The society in its current form was restarted back in 1977 with its first show Aladdin directed by Pat Smith being performed at the beginning of 1978. Pat Smith (who went on to direct many of the pantomimes as well as being wardrobe mistress in charge of costumes on many occasions) and Beryl Powell (who has been the musical director and played at nearly every show since that time) were the two people behind getting the pantomime society up and running again. The society has been incredibly well supported by the Lamberhurst community and especially the Lamberhurst School of Theatre Dance and the Mansi family. In the early days the performances took place immediately after New Year, on Thursday, Friday and Saturday evenings with a Saturday matinee – the close proximity of the panto to Christmas meant that for many involved with the shows Christmas celebrations were relegated to second place to costume making, scenery building and painting and rehearsals! Stories of not being able to eat Christmas lunch at the dining room table because it was covered in costumes were not uncommon!
A glance back through all the old programmes indicates how much support we have always had from local businesses and indeed the local shop-keeper Trevor Hunt trod the boards as Will Scarlet in the 2001 production of Robin Hood. Peter Sands at his butchers shop was the ‘Box Office’ and the scenery was stored at the Old Mill wood-yard and some costumes stored up in an attic at Bayham.
There have been many wonderful personalities involved in the society over the years.
Anne Burns was a great performer and brought the stage alive when she was acting or singing and Michelle Bennett was a dab-hand at painting and scenery – both these two delightful women died tragically young, as did our talented choreographer Louise Green, in memory of whom the Louise Green Cup is awarded each year. Another tremendous personality both on and off the stage was Lois Haskell, and she was the main-stay of the chorus for many, many years. David Wilson – the ‘Brigadier’ not only painted scenery, characteristically largely looking like a camouflage set in khaki colours, owing to his military background but David was also the man in charge of the curtain. David was notorious for disappearing between scenes to the Chequers for a swift drink and many a Stage Manager was anxious that he would not return in time to do the curtain – he always did! He also brought with him to every performance a little mulled drink in a flask which he would offer around – most old hands knew not to drink it until after the show was over! It was a heady and lethal brew of his own concoction.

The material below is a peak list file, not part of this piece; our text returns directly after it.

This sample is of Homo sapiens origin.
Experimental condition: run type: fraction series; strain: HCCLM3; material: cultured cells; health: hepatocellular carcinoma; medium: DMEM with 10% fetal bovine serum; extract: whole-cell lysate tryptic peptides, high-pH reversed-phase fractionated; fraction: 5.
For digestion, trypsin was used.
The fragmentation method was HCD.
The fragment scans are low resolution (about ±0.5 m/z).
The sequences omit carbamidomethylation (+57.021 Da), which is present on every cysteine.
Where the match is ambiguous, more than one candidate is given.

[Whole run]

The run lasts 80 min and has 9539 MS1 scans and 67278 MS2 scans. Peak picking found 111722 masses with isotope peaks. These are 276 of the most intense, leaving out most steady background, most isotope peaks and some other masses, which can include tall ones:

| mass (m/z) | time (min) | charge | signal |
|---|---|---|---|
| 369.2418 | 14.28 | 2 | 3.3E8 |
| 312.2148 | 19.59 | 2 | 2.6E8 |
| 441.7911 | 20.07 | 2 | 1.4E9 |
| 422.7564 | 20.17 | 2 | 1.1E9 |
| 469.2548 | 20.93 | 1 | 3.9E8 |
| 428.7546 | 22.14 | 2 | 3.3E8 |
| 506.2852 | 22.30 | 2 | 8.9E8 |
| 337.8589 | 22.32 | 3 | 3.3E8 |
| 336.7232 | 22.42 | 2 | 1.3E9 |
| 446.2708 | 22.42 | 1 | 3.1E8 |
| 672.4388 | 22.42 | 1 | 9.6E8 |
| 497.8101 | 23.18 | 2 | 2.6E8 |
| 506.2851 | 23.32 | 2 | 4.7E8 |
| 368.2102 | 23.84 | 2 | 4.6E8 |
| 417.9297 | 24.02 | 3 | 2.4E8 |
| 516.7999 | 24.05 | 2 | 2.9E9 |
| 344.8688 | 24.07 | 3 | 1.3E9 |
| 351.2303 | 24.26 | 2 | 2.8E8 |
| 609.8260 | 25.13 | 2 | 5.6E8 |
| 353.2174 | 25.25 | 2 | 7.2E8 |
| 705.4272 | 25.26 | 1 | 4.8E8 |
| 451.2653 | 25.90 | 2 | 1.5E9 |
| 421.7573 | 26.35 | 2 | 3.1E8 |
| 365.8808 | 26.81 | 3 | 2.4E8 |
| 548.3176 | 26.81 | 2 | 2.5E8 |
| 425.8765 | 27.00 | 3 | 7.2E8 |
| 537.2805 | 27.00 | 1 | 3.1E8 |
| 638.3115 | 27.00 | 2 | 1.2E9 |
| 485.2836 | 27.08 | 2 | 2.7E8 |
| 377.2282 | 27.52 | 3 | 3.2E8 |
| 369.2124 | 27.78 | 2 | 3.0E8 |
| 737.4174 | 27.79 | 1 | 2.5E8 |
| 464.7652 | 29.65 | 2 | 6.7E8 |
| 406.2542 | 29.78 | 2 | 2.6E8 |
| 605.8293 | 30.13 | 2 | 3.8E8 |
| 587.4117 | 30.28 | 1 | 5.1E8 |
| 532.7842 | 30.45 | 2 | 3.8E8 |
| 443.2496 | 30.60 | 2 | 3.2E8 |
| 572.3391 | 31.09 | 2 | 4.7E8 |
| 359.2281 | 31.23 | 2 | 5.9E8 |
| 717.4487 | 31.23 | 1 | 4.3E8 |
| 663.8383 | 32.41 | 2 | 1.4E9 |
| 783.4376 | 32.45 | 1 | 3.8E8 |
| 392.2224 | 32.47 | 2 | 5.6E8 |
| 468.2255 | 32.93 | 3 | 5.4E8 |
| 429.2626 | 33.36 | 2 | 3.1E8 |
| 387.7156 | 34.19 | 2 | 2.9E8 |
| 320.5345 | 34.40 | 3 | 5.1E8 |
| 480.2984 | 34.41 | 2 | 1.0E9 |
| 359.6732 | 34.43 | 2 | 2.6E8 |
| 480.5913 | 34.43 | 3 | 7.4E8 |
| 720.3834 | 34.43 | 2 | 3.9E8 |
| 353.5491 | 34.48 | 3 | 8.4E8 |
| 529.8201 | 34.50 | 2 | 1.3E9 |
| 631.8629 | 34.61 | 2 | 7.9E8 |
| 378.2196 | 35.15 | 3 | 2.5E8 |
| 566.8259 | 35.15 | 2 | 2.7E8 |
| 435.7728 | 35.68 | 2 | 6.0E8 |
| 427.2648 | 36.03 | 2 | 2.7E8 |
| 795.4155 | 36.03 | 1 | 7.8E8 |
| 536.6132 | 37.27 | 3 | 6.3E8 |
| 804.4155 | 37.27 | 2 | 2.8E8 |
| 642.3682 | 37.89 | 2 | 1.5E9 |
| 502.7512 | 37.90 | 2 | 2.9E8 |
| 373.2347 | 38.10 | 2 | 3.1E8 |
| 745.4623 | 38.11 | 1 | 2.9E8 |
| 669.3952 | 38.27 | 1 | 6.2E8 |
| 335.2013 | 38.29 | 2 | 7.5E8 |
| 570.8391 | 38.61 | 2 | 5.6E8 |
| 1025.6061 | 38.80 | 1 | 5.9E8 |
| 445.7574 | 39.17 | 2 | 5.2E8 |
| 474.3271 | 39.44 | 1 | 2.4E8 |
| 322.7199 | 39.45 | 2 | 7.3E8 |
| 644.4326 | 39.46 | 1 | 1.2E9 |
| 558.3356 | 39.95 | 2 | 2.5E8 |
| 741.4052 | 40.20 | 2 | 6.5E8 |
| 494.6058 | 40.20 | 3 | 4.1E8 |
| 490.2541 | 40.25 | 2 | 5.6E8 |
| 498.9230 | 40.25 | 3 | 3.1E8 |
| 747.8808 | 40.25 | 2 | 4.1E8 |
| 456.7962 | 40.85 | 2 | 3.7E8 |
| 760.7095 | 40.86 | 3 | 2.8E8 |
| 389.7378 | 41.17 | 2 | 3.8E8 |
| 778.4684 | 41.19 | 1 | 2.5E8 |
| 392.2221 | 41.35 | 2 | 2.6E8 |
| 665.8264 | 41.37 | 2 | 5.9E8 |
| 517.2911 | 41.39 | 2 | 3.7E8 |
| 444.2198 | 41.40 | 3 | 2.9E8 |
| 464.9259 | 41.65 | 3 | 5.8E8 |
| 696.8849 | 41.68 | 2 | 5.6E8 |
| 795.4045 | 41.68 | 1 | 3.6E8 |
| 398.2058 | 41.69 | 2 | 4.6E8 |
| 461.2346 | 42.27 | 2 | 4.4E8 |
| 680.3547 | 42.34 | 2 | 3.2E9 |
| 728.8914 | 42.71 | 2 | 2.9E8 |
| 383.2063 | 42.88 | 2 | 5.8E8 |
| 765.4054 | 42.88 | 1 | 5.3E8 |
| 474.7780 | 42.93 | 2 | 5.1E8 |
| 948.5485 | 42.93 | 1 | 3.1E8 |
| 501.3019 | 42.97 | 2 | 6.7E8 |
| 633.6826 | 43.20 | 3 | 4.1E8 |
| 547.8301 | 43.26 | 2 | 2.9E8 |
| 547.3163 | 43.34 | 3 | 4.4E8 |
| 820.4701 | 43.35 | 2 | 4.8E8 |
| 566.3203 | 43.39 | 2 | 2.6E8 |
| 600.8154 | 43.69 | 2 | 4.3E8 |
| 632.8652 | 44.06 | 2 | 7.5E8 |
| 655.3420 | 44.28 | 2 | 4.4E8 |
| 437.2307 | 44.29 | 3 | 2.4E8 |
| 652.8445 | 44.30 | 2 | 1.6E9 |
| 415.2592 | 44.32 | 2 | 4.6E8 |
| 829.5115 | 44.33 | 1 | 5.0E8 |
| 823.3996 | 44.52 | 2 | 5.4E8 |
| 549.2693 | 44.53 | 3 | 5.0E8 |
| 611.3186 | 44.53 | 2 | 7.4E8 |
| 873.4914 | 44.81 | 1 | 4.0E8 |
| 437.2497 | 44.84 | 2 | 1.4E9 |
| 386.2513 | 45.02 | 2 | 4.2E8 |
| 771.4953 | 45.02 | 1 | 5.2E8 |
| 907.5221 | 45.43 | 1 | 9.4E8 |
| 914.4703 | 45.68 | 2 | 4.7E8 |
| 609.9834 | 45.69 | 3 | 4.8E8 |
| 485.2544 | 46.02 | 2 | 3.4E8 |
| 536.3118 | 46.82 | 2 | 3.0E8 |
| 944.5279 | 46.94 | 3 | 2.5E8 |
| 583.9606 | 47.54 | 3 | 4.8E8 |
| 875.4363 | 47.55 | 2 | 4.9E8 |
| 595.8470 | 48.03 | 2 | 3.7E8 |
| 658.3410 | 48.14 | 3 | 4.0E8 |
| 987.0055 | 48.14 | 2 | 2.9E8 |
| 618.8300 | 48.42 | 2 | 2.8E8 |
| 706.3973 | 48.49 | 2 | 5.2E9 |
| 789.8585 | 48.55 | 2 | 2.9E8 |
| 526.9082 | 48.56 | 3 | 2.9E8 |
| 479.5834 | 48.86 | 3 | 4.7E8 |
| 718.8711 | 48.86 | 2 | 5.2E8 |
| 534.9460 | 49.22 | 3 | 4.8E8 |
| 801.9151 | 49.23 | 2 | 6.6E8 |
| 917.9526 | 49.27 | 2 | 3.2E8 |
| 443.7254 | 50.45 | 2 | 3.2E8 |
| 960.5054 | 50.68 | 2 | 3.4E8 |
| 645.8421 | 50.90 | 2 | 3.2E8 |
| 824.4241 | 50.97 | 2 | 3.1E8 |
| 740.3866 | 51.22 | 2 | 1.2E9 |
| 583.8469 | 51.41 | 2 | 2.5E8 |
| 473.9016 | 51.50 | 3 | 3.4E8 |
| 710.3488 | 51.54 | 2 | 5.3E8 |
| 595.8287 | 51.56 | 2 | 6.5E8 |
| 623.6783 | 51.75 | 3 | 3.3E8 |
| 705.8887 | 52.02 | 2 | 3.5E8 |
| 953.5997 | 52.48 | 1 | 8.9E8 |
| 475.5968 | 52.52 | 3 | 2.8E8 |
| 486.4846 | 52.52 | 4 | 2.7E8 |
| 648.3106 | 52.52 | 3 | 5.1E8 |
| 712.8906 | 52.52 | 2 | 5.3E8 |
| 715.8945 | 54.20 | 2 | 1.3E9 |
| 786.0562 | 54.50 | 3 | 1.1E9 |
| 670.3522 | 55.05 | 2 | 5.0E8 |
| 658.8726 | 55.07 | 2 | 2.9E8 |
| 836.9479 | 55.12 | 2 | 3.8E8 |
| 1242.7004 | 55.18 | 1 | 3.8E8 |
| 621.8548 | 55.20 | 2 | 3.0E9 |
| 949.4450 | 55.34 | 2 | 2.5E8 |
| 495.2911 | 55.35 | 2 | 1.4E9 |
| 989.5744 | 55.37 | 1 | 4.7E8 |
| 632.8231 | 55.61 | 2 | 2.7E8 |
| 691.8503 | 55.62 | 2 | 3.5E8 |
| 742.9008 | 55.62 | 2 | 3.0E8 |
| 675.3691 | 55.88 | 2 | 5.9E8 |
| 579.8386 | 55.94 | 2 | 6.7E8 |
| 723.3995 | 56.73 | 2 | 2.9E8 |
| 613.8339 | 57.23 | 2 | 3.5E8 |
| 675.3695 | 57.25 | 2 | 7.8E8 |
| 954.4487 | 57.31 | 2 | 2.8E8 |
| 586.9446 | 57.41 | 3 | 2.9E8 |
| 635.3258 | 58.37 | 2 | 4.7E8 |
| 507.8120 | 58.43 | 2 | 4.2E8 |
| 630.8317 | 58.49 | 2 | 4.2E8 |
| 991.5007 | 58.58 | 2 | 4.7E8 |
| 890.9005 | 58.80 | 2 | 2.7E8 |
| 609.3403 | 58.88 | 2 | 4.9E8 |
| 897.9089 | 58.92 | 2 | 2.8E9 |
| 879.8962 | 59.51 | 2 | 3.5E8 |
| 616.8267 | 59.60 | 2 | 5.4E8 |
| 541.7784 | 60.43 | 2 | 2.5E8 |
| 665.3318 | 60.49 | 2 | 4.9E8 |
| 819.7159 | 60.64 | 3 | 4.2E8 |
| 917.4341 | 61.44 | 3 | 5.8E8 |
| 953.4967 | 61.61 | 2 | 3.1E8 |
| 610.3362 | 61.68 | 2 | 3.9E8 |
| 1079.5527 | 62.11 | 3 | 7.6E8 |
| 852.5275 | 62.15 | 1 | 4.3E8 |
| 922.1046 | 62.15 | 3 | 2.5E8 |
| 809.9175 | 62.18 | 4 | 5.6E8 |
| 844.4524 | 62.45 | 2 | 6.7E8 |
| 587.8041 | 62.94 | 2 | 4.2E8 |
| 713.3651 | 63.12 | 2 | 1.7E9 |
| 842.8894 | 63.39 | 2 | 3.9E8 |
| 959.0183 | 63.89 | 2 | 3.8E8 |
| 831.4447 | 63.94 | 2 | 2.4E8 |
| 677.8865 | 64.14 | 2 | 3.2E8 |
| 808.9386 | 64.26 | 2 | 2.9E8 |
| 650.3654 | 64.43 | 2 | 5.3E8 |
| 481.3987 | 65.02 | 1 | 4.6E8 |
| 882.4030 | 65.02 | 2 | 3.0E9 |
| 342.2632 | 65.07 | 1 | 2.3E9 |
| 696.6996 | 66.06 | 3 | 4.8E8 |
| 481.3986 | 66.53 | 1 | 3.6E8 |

There have been times when it looked as if the show would not go on – electricity cuts and black-outs, heavy snow, preventing both players and audience from getting to the hall on time and the famous flood of October 2000 when the Memorial Hall was seriously damaged. Water flooded the under-stage storage area and the hall floor was ruined – repairs took several months. Rob Madge and Sue Dewing were producing the script of Robin Hood (written by Rob) and incredibly managed to pull off a magnificent panto – albeit at the later date of February 2001.
We have seen dragons, and bears and pantomime horses and the appearance of unscripted Arabs walking across the stage and now two real dogs tread the boards each year. We have also seen youngsters grow from inexperience in the chorus to become principal leading girls and boys. The traditions of pantomime all hold true – baddies, goodies, Dames, cross-dressing, innuendo, laughter, singing, sweetie throwing and our own traditional Colouring Competition which is entered by all the school children each year.
Robin Hood and the Babes in the WoodJanuary 2022